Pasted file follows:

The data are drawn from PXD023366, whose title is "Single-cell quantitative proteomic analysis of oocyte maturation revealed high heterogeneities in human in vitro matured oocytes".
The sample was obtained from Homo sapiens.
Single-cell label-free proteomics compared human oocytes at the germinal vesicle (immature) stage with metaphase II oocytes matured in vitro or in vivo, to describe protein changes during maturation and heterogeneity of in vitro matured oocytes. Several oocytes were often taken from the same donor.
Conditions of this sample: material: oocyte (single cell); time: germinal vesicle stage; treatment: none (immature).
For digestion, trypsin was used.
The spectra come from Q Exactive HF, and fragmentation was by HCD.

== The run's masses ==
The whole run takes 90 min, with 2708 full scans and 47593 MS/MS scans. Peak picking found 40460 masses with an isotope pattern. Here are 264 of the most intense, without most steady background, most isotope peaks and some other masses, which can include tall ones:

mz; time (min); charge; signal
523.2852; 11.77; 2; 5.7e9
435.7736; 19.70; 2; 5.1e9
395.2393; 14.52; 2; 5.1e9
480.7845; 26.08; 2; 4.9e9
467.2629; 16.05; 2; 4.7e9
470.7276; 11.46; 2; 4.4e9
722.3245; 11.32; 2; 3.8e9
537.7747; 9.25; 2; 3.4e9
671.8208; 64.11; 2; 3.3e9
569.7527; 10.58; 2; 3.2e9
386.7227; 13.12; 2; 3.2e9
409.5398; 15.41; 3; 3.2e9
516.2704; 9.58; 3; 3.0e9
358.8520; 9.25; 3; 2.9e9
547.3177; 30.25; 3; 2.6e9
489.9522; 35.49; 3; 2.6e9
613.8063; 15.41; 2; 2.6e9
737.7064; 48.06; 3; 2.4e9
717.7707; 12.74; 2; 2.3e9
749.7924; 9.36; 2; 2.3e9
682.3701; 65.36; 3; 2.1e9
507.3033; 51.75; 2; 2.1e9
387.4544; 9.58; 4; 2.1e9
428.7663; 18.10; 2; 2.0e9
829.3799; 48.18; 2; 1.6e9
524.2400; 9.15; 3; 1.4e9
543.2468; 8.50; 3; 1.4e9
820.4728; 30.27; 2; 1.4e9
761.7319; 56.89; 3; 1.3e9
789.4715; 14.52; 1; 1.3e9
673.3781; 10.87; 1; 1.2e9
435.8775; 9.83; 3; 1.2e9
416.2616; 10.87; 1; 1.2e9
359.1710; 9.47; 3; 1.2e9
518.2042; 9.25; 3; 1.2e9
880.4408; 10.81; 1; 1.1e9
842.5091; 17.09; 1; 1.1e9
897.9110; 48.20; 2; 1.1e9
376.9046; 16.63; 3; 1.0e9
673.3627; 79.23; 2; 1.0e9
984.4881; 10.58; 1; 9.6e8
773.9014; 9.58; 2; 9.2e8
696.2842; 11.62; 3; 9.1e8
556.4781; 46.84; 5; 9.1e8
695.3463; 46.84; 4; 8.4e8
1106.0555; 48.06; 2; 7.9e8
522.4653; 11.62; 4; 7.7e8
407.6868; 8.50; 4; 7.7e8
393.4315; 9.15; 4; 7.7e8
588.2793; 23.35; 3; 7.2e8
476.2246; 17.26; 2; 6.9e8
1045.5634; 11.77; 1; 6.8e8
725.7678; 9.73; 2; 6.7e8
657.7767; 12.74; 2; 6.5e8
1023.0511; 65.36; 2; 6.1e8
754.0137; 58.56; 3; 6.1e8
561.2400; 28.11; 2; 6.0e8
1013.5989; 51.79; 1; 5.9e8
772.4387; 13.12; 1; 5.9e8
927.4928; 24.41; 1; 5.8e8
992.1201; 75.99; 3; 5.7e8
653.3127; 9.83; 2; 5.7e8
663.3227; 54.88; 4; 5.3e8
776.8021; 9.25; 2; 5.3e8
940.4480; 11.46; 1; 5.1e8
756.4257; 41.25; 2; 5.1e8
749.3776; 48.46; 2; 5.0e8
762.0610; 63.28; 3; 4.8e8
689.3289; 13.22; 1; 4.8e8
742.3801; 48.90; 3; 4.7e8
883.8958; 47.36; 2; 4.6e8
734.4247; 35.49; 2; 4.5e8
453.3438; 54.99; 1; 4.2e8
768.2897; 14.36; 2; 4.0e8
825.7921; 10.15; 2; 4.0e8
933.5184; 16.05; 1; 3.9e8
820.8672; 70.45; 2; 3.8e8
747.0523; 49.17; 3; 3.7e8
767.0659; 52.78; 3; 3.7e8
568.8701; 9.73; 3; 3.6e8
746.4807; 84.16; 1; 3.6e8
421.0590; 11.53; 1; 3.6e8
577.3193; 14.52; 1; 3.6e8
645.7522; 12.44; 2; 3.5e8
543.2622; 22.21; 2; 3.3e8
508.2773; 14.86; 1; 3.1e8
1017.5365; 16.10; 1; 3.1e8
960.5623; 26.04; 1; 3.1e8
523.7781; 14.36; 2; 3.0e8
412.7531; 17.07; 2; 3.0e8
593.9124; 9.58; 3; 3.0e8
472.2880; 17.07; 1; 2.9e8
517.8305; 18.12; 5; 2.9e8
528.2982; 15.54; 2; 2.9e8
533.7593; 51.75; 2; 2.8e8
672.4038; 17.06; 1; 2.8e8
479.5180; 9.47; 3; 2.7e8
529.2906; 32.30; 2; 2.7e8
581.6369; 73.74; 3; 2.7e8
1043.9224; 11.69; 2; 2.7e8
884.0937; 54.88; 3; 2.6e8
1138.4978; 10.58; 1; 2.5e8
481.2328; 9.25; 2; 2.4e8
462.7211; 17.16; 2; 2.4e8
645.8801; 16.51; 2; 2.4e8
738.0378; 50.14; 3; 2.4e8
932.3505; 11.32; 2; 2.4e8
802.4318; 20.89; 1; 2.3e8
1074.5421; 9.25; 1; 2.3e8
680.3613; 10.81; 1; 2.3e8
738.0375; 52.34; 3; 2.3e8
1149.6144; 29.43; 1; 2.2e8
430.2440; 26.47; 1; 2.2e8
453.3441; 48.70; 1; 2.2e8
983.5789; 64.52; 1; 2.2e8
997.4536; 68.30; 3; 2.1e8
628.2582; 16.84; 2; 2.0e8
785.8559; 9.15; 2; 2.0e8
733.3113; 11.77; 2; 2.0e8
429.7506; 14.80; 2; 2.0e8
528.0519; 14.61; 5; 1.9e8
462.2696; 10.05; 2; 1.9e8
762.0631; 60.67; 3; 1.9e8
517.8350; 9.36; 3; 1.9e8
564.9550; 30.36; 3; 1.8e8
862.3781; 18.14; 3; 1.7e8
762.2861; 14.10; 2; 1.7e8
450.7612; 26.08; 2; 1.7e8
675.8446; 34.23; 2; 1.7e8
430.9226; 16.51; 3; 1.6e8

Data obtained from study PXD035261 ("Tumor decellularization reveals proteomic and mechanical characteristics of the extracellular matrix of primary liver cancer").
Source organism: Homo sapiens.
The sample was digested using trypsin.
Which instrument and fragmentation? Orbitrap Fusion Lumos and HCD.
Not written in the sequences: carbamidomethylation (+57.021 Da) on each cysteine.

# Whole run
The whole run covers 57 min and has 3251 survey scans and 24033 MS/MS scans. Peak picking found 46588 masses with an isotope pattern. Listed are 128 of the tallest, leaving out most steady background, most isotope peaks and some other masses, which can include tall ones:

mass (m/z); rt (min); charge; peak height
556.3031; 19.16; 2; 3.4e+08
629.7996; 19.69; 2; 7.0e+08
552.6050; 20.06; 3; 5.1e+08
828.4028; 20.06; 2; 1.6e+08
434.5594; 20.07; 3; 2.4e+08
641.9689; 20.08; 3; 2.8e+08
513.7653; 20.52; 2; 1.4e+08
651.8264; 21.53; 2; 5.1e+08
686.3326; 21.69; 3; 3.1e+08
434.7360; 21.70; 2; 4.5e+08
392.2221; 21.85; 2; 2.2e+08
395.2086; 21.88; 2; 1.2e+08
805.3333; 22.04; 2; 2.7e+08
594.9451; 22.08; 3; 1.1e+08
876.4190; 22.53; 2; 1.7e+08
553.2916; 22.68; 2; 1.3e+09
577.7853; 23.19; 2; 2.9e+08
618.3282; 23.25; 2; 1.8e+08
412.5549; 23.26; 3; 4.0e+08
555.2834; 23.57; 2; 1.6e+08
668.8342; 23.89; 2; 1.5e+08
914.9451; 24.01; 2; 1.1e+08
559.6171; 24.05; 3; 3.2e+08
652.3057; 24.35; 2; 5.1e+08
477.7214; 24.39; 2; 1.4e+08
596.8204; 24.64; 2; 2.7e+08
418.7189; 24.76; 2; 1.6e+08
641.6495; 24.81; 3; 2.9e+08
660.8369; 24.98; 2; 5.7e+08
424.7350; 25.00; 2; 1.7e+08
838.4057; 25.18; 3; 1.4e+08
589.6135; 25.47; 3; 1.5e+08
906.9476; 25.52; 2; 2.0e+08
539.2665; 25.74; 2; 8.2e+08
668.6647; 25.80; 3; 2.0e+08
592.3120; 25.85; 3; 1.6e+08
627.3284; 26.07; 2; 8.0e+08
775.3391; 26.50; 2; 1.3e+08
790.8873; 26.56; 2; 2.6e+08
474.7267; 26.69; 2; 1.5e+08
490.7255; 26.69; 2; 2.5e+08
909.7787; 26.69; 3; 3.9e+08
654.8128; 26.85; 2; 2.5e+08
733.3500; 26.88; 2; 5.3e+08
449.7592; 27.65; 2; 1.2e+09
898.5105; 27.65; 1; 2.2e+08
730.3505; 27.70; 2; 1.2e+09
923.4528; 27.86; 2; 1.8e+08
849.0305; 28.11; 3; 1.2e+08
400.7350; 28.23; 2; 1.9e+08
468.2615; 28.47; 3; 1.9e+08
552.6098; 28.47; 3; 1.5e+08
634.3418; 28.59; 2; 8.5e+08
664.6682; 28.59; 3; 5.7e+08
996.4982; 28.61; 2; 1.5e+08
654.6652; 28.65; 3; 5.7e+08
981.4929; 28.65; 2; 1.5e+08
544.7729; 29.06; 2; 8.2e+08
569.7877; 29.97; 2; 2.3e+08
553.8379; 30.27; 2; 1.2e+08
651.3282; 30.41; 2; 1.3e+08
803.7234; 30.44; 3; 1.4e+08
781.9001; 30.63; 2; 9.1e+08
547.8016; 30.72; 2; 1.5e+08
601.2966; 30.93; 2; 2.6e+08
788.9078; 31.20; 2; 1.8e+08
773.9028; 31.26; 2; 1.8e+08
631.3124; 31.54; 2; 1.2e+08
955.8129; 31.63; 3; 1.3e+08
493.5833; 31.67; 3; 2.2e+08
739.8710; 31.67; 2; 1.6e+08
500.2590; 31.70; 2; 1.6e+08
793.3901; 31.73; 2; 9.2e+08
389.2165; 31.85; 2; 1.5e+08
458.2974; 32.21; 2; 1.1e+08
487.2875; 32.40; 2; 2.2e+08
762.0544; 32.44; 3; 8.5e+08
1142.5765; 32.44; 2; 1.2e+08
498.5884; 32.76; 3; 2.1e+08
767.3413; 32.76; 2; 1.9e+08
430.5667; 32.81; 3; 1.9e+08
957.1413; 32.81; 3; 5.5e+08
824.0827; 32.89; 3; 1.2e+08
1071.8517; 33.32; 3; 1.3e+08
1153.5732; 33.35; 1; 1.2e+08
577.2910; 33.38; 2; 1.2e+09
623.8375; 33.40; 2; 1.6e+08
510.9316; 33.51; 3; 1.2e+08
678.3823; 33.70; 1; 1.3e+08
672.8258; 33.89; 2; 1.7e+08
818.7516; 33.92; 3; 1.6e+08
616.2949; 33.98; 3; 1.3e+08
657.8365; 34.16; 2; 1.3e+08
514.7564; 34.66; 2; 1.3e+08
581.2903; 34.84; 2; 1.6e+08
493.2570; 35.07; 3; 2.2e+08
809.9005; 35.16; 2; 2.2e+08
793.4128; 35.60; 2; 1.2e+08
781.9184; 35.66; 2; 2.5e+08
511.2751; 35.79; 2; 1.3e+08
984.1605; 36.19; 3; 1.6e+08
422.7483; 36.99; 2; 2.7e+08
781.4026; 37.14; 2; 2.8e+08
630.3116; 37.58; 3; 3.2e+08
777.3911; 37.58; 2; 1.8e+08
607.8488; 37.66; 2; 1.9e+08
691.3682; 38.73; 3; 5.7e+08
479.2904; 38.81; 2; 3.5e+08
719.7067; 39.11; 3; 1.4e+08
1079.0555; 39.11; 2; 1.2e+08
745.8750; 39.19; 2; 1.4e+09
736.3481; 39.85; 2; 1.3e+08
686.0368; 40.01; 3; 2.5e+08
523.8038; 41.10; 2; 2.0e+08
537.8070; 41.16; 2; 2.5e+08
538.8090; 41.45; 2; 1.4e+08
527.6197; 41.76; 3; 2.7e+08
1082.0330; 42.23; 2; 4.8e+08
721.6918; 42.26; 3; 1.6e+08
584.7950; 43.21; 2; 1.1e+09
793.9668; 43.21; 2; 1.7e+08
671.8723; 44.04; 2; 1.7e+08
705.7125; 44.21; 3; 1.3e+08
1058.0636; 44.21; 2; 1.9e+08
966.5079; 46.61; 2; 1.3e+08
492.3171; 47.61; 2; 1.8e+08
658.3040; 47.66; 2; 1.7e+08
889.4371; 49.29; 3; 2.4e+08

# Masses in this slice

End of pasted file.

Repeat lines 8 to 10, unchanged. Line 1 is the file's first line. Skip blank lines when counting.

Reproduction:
The whole run takes 90 min, with 2708 full scans and 47593 MS/MS scans. Peak picking found 40460 masses with an isotope pattern. Here are 264 of the most intense, without most steady background, most isotope peaks and some other masses, which can include tall ones:

mz; time (min); charge; signal
523.2852; 11.77; 2; 5.7e9